APSU training program produces area's first “three-star” childcare providerMarch 4, 2002
Donna Ross knows the worries of working parents. With one child in day care and another on the way, she graduated from Austin Peays Tennessee Early Childhood Training Alliance (TECTA) program just days before giving birth to her daughter Timeshia, now 14 months old.
March 4, 2002
Donna Ross knows the worries of working parents. With one child in day care and another on the way, she graduated from Austin Peay's Tennessee Early Childhood Training Alliance (TECTA) program just days before giving birth to her daughter Timeshia, now 14 months old.
Recognized as one of program's star graduates, she also is the first family childcare provider in Clarksville/Montgomery County to receive a three-star rating under the Tennessee Department of Human Services' new Star-Quality Program, which reviews and recognizes licensed childcare homes in the state.
But Ross, who has operated Miss Donna's PlayHouse in Clarksville since 1998, remembers when things were not so stellar. “I can relate to the anxiety a parent feels when they have to leave their child. It's hard, and it's scary,” she said.
“While I was taking classes, I had to leave my daughter, Christina (now 4), with someone else. I prayed ‘please let this be the right one,' and I knew she was, because she was a professional. She had training and was licensed by the state, so I felt like she was someone I could trust — someone who wouldn't just feed my child bologna and cheese and let her sleep all day.”
Wanting to build this same trust with her clientele, Ross was determined to learn everything she could about the profession before expanding her facility and requesting licensure.
She enrolled in TECTA's orientation classes at Austin Peay, which offer free non-credit instruction in childcare, including family-based, center-based, school age and infant/toddler settings. Topics include child development, parent relationships, diversity issues and activity centers.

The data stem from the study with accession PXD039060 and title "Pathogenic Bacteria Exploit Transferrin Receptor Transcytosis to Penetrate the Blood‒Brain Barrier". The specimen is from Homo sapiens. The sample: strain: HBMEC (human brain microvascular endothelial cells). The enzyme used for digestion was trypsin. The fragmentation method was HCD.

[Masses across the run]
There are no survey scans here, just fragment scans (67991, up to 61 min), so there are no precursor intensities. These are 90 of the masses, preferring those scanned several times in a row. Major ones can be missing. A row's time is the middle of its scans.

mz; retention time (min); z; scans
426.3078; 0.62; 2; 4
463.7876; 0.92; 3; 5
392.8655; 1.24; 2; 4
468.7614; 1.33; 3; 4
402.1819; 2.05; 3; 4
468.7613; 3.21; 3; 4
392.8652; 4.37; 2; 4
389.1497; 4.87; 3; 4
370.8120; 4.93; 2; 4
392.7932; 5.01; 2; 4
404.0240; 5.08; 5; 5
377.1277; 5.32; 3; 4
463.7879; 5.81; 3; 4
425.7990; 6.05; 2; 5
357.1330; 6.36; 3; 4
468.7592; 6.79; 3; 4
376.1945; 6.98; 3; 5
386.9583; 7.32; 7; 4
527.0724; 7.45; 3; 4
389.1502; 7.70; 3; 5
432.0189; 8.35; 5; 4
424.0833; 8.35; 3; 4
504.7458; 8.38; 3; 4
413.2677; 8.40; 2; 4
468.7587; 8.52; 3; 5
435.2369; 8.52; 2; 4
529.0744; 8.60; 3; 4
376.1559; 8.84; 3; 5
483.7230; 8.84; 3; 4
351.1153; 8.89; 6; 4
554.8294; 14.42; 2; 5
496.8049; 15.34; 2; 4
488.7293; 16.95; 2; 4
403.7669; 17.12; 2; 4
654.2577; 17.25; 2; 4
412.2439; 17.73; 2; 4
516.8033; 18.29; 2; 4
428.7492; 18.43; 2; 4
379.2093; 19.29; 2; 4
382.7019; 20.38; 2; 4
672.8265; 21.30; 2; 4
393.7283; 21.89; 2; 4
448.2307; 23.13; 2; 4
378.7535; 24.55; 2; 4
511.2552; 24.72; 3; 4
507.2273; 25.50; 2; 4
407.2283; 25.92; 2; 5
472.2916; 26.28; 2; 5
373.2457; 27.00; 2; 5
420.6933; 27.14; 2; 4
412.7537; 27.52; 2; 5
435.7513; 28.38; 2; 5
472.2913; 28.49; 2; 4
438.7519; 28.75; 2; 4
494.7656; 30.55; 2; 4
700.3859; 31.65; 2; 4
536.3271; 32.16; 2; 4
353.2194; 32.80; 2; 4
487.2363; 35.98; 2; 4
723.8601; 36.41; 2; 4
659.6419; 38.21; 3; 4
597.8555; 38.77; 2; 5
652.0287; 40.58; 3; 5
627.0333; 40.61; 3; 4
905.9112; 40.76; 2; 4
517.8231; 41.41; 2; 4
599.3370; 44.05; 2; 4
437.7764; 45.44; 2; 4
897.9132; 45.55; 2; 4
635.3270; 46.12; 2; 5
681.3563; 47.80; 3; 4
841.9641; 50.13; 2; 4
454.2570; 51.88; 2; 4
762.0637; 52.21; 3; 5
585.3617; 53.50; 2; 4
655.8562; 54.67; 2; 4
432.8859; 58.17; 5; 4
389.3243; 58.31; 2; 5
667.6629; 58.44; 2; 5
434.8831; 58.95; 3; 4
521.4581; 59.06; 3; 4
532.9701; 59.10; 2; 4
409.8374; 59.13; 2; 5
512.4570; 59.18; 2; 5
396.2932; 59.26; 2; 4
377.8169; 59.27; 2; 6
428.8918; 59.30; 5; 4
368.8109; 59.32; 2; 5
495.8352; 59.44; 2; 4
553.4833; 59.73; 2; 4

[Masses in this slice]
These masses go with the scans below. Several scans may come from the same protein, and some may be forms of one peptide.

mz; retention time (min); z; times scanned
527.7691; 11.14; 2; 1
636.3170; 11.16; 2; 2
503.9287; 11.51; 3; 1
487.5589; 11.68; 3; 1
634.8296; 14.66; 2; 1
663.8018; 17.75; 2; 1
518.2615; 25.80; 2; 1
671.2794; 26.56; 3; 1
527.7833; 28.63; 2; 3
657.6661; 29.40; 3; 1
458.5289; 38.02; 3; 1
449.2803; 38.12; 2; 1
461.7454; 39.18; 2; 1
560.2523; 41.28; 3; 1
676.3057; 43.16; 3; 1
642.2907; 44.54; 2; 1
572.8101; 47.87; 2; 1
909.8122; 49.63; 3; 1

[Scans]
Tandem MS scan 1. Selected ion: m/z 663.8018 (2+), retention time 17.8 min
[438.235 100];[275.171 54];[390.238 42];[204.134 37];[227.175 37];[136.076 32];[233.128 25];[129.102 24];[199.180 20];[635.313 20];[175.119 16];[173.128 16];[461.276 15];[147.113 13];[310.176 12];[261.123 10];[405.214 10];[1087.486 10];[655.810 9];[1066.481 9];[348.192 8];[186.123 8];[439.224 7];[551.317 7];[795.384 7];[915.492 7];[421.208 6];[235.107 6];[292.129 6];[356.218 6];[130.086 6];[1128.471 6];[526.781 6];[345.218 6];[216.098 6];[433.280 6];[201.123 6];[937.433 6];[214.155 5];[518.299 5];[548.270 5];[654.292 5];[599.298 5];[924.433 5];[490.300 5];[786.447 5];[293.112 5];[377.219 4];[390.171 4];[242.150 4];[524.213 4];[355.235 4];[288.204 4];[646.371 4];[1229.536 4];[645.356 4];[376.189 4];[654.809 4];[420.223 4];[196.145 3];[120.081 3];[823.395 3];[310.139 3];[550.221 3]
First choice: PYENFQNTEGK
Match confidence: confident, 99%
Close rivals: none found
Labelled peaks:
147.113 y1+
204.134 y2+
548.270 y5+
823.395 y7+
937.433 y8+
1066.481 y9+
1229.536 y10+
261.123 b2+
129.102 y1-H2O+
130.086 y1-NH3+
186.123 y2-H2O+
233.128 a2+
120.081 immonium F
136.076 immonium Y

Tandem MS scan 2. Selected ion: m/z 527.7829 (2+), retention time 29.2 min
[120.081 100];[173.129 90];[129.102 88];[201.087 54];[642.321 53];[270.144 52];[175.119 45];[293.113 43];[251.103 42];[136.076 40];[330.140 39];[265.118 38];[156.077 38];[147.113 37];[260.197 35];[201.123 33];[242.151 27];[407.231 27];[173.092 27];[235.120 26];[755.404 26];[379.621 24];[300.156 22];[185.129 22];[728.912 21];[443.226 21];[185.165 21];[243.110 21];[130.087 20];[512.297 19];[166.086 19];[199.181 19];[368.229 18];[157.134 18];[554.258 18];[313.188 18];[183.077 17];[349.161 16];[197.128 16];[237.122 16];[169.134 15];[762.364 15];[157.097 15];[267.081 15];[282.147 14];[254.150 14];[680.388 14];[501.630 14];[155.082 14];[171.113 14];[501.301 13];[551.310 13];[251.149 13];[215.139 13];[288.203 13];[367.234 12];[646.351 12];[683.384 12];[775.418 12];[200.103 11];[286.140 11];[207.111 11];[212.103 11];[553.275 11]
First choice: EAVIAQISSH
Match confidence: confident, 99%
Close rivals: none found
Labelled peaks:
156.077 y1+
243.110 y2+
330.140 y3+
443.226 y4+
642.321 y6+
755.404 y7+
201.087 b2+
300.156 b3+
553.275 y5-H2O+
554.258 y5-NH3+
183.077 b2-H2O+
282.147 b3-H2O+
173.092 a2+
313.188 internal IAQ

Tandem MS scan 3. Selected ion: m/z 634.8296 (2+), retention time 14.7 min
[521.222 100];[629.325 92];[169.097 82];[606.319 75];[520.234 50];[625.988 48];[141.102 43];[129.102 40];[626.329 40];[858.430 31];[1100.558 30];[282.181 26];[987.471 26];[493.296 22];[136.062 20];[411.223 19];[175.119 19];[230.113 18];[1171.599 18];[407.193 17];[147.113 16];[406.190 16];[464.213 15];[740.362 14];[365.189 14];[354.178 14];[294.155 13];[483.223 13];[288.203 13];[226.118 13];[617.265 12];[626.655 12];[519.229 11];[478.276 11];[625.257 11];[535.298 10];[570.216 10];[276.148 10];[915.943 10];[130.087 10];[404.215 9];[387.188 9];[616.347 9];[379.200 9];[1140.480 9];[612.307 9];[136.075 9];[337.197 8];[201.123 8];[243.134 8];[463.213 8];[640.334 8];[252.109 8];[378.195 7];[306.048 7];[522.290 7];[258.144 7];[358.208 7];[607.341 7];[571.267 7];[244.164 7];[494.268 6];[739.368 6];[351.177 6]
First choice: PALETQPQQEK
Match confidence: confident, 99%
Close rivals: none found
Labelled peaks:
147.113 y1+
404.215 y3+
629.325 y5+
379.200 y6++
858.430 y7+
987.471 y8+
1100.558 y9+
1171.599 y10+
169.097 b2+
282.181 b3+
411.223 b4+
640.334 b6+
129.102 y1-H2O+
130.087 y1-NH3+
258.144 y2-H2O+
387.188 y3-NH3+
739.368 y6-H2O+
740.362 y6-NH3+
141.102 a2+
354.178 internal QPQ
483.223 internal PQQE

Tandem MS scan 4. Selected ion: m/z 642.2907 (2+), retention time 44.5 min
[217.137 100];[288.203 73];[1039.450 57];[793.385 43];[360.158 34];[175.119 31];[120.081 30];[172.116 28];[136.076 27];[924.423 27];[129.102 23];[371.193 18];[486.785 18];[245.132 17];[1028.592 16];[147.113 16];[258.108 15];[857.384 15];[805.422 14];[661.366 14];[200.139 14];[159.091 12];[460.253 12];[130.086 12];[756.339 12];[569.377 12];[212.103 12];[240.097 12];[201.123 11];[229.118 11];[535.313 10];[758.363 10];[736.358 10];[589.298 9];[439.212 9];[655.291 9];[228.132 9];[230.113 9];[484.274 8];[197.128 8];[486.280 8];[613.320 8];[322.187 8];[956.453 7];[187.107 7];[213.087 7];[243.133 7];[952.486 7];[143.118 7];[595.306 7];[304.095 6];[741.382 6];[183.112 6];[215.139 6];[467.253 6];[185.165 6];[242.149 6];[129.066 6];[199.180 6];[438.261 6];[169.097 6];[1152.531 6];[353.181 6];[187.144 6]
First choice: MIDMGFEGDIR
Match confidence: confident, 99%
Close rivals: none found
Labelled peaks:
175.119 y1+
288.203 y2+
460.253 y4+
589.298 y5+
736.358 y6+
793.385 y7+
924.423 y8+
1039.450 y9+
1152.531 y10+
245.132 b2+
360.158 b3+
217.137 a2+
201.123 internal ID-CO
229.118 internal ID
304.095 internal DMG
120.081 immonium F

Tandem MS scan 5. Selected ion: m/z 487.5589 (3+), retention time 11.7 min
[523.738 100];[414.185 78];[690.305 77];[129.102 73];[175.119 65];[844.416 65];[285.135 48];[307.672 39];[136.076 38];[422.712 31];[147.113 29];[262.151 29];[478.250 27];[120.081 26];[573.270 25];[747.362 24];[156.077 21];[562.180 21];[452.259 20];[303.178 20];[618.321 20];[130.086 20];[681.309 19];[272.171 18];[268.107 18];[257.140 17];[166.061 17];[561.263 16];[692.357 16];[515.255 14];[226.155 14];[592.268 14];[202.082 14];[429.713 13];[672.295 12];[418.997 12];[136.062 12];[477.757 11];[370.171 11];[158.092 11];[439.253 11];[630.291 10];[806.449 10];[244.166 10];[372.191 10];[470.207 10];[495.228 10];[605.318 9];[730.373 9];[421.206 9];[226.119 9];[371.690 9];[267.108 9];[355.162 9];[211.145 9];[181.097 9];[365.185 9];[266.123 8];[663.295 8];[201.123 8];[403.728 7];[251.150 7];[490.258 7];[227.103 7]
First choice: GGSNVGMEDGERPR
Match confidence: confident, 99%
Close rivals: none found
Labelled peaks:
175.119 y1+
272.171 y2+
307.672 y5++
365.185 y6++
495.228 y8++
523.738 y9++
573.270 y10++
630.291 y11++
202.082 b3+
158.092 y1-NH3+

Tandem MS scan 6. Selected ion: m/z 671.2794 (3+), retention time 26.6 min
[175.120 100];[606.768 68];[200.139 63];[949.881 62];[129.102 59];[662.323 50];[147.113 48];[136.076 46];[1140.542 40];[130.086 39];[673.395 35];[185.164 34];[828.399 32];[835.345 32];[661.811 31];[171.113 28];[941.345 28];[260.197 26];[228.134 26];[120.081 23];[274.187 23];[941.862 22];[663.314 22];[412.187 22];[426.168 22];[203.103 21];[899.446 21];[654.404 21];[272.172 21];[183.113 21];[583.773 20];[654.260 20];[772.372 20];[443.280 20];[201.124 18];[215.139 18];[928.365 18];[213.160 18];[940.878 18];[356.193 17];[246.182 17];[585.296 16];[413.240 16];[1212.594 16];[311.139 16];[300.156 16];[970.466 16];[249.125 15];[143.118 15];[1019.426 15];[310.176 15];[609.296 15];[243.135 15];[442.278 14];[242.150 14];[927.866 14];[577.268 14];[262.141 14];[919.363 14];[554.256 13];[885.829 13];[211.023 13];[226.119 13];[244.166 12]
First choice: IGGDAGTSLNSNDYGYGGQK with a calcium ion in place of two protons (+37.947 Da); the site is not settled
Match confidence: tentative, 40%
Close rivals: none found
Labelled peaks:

She also attended administrator's training to learn about financial management, staffing and developing a childcare curriculum.
“I believe in learning, and I want to provide an environment that will encourage children to grow. For February, we have art and education activities to celebrate Black History Month, Chinese New Year and the letter ‘v.' We're also learning how to make vegetable soup, vacuum, make Valentines and make a volcano.”
But, according to Ross, her greatest accomplishment was earning TECTA's Child Development Associate (CDA) credential through TECTA-sponsored college courses. The credential is a steppingstone to associate, bachelor's and master's degrees in early childhood education.
“It all boils down to professionalism,” said Ross, who is taking classes toward the associate's degree. “My CDA [credential] says I'm a professional, and TECTA helped me achieve that.”
Linda Sitton, TECTA site coordinator at APSU, agrees: “It's about quality childhood experiences. Just because a facility smells clean does not make it a quality program. Parents need to know their childcare providers have credentials, just as if they were choosing a doctor, lawyer or accountant. They would want to know that person had the training to do their job.
“The TECTA program not only teaches child care skills but also provides technical assistance and some financial support for providers like Donna's who choose to work beyond minimum state requirements.”
For more information, telephone TECTA at 7585 or visit their Web site: www.apsu.edu/tecta/ .